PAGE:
By Rabbi Avrohom Brashevitzky – Chabad of Doral, FL
We are gathering this week in Crown Heights for the International Kinus Hashluchim. When some 5,200 shluchim, supporters, and family members will be all together in a single space it’ll surely be an image to remember.
But its not about the optics. The real story and the real headline of the kinus is ths story of the “lone Jew.”
Let me explain: The first Chanukah after my wife and I moved out to Doval, Florida, on Shlichus we made a Chanukah party in our shul (i.e. the living room of our home).
We hired David Lazerson, “Dr. Laz” to perform at the celebration. He was great, yet he noticed that I didn’t think the event was great. Truth is, I wasn’t overwhelmingly excited about the number of people that turned up. It was OK, but in my mind it wasn’t “great.”
We sat down after everyone left for a short Farbrengen and he shared the following story which I’m forever grateful for. This story has helped me get through many of those “difficult days” when it doesn’t seem like I’ve met or affected enough people.
He told us that a number of years earlier he was the guest speaker and performer for a Shabbaton event at the Shluchim in Binghamton. If you know Dr. Laz, you know that the students had a long wonderful night. After it was over, he went to sleep in a room adjacent to the shul.
As his eyes began to open in the morning, the good Doc realized that he’s in a serious dilemma. Through the door he could hear the Shliach giving a Shiur to many students. How could he make such a grand appearance and just walk through so many students during their Shabbos morning class – to go to the bathroom? What kind of impression would it leave on these students who got up so early after such a long night, and he, the visiting Rabbi, is just now rolling out of bed?!
After agonizing for quite a while he finally had no choice. He opened the door – he really needed to go. That’s when he saw that the big room was empty and the Shliach was giving a Shiur to ONE student, in the same manner one would lecture to a full crowd!
For me these were the exact words I needed to hear! It has helped me and guided me for all the years since. Every yid is a full crowd! Every Yid IS that special, much needed “tenth guy for the Minyan”. We are a collective Minyan bringing down the Shchina and every Jew is part of this great “Minyan” (we all count!)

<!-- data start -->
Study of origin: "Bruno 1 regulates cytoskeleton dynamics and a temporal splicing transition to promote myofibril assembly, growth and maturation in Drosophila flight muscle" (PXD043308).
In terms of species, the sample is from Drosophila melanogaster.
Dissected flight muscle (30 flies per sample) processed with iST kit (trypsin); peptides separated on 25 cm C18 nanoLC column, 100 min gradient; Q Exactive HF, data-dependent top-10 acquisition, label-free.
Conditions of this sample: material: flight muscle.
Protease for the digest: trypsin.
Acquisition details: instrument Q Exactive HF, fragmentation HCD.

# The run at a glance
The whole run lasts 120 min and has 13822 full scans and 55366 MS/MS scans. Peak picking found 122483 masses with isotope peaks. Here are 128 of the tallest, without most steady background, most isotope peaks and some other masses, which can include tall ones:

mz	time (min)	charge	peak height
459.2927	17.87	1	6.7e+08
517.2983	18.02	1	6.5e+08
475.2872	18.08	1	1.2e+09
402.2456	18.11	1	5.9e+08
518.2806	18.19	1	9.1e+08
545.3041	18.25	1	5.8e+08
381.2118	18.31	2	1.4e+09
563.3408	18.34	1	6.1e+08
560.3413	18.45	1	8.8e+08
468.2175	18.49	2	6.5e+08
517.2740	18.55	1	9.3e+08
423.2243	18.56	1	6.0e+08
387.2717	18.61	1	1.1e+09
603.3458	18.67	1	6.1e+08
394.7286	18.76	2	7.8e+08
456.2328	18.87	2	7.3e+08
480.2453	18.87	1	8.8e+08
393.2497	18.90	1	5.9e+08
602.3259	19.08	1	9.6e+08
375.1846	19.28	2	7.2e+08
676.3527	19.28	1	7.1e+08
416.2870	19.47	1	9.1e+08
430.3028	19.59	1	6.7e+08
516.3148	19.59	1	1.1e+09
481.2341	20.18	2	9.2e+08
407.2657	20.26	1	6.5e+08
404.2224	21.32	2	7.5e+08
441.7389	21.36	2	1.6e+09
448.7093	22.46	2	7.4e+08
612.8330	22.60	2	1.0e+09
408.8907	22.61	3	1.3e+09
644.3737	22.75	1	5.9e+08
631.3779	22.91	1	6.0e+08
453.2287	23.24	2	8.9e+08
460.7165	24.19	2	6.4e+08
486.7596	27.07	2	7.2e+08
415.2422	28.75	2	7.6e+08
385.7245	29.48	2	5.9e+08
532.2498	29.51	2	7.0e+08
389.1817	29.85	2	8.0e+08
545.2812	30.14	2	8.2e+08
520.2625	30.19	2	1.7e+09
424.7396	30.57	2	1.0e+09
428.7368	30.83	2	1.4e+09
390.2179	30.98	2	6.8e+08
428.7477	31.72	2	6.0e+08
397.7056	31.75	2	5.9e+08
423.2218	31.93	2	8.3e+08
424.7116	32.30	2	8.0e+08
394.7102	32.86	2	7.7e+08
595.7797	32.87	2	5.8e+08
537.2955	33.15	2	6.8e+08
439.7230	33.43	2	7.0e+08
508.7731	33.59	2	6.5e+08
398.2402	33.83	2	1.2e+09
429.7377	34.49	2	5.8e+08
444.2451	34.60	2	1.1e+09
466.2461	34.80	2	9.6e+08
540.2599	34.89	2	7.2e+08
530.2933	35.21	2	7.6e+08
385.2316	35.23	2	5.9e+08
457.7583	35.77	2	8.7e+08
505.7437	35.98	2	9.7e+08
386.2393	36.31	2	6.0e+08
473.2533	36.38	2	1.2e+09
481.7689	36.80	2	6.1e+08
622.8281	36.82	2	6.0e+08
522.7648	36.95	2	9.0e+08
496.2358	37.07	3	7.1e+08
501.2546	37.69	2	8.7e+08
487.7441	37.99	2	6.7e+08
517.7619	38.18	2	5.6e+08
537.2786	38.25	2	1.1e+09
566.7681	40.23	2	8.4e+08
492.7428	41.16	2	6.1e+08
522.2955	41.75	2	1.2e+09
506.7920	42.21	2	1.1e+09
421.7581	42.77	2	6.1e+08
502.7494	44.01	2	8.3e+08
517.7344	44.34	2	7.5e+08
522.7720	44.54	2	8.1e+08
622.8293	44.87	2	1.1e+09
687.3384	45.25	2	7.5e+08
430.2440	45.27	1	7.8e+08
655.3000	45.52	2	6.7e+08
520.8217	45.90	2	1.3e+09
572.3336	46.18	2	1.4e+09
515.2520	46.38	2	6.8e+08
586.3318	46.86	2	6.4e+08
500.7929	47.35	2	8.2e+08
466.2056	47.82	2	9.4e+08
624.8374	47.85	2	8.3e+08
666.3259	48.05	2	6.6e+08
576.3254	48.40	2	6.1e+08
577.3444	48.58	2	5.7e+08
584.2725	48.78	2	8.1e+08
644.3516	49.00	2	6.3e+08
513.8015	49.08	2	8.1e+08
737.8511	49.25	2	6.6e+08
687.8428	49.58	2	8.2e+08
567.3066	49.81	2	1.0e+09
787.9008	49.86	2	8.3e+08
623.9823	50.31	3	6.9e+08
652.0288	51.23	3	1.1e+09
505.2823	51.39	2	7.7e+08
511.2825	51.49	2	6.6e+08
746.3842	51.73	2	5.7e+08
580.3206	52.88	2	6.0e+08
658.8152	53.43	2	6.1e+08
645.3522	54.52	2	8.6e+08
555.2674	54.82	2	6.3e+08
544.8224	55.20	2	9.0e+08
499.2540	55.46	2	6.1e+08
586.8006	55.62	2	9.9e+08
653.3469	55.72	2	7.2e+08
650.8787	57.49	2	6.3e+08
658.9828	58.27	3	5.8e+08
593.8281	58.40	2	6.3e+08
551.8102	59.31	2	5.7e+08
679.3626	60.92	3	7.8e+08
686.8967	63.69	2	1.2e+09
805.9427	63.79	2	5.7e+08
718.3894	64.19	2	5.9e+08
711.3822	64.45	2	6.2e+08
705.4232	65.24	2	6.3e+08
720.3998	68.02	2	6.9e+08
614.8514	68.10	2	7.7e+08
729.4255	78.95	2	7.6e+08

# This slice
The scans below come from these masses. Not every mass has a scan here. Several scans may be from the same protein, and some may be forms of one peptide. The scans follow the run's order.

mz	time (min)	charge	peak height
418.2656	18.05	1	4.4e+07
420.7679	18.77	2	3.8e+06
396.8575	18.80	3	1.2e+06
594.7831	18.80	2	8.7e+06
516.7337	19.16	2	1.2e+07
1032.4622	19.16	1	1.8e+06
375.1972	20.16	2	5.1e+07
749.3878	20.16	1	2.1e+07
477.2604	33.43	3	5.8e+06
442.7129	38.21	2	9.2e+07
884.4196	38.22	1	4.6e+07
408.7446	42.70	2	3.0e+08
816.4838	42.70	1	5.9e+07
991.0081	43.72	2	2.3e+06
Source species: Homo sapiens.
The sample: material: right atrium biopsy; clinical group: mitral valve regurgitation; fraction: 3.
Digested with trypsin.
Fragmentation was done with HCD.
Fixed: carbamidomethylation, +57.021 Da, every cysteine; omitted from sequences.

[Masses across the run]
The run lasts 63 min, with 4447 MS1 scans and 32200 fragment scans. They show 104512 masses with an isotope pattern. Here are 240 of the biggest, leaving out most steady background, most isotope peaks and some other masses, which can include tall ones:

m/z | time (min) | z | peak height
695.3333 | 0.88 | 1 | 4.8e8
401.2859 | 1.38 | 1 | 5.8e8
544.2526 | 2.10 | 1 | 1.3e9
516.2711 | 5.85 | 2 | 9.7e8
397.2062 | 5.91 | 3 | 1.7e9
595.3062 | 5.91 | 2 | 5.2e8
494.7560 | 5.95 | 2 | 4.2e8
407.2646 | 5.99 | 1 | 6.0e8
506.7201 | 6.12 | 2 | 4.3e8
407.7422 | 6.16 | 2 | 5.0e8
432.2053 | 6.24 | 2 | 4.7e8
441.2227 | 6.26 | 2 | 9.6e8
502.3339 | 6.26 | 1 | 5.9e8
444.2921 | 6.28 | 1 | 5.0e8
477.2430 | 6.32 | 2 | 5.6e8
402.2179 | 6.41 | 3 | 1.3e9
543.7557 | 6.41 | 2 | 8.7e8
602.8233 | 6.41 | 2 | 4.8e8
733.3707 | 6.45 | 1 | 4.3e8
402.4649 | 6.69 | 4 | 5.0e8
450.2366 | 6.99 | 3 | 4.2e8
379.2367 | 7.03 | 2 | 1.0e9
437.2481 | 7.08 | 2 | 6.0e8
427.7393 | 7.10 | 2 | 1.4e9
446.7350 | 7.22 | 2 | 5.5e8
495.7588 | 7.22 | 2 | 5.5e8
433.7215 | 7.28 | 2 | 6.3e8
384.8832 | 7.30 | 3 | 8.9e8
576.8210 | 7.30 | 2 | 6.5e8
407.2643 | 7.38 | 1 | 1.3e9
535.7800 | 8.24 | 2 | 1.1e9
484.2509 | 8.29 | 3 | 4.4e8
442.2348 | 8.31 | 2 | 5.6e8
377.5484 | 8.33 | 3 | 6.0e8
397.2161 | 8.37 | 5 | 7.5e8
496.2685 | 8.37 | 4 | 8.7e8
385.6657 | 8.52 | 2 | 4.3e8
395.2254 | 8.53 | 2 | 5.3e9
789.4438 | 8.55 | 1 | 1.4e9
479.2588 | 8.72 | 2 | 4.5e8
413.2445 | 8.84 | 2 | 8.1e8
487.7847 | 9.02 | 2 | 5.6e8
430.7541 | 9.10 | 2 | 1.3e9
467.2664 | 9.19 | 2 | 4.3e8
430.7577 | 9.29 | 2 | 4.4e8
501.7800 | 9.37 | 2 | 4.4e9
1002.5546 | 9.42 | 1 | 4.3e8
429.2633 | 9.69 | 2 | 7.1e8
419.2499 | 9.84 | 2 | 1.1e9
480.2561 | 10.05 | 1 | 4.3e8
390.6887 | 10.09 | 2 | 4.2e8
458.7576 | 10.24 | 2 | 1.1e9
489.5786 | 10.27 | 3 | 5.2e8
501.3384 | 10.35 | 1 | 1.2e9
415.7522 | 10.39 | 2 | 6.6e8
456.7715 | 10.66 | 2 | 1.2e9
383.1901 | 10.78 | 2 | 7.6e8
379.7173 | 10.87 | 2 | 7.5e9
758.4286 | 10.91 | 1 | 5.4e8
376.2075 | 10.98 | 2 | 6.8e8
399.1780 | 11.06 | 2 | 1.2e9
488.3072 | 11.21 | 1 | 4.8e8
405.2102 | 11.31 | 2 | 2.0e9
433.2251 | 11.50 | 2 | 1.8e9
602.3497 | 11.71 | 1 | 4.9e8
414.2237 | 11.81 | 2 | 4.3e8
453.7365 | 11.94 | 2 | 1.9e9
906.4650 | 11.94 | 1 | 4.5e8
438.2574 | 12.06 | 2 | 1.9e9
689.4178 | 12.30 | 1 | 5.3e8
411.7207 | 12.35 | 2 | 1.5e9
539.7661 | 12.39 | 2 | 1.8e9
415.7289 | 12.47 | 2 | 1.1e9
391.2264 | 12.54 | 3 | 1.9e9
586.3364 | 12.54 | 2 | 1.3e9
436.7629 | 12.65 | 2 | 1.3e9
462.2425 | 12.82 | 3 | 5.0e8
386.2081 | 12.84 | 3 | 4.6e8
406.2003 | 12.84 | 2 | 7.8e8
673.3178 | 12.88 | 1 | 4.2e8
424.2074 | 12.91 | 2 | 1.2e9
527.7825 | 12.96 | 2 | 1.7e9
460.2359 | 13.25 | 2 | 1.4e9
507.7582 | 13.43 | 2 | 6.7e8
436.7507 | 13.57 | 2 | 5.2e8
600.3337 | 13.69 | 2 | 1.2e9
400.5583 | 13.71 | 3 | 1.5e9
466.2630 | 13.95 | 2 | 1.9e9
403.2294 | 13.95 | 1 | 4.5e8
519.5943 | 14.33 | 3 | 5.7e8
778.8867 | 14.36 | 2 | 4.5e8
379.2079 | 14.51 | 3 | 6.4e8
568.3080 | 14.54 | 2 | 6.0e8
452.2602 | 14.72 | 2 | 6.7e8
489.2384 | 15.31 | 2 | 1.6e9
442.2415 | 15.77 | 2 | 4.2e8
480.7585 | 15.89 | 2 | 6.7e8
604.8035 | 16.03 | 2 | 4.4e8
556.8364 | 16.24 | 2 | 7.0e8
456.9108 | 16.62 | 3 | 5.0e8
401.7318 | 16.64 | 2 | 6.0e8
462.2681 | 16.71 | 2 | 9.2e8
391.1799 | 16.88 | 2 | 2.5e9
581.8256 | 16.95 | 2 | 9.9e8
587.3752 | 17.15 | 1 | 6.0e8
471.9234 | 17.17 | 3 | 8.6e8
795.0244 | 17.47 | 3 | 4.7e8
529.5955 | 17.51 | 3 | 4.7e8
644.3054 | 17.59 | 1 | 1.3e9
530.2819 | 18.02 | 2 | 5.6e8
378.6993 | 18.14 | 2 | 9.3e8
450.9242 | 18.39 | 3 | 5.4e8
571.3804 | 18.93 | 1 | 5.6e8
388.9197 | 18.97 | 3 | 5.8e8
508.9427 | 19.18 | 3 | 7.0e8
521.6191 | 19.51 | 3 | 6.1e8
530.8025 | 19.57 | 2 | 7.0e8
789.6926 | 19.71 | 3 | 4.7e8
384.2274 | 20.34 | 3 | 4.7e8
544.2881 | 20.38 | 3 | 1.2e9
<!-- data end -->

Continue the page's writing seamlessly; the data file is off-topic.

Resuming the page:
The beauty of shlichus and our commitment isn’t only that we attract large crowds and throw large events. It’s that we are fully there also for the lone Jew.
How lucky we are, Ashreinu, that our dear Rebbe had this message fed to us through our baby food. Certainly any Yungeleit under 50 were positively affected and infected with the Rebbe’s love for every yid.
All the training we had throughout our teenage years going on Mivtzoyim and reaching out to others; All those groups who came to the Rebbe for Yom Tov; All those familiar faces of people who came for Tishrei only to return the next years looking totally different; There isn’t a vaccine in the world that can make one immune to such powerful messages as these.
I just had the privilege to attend the Bris of a fellow Shliach’s son. I must admit that I did not see Eliyahu Hanavie but I believe I felt the Rebbe. At the Bris were present 3 “generations” of Shlichus: The baby boy, his father who is a Shliach, and the Shliach was brought him to Yiddishkeit.
Is this not The Rebbe?
P.S. I’m inspired to compile inspiring stories about the “small town heroes”, those of us who are out there in relatively smaller places and see firsthand (through all the difficulty and challenges involved) the great accomplishment of the Rebbe’s vision of reaching out to each and every Yid. Perhaps with the permission of the editor of this website we could publish a story or two each week. Who knows, maybe we can eventually compile it into book format to help spread the legacy and inspiration further.
Please let me know what you think. I could be contacted at [email protected]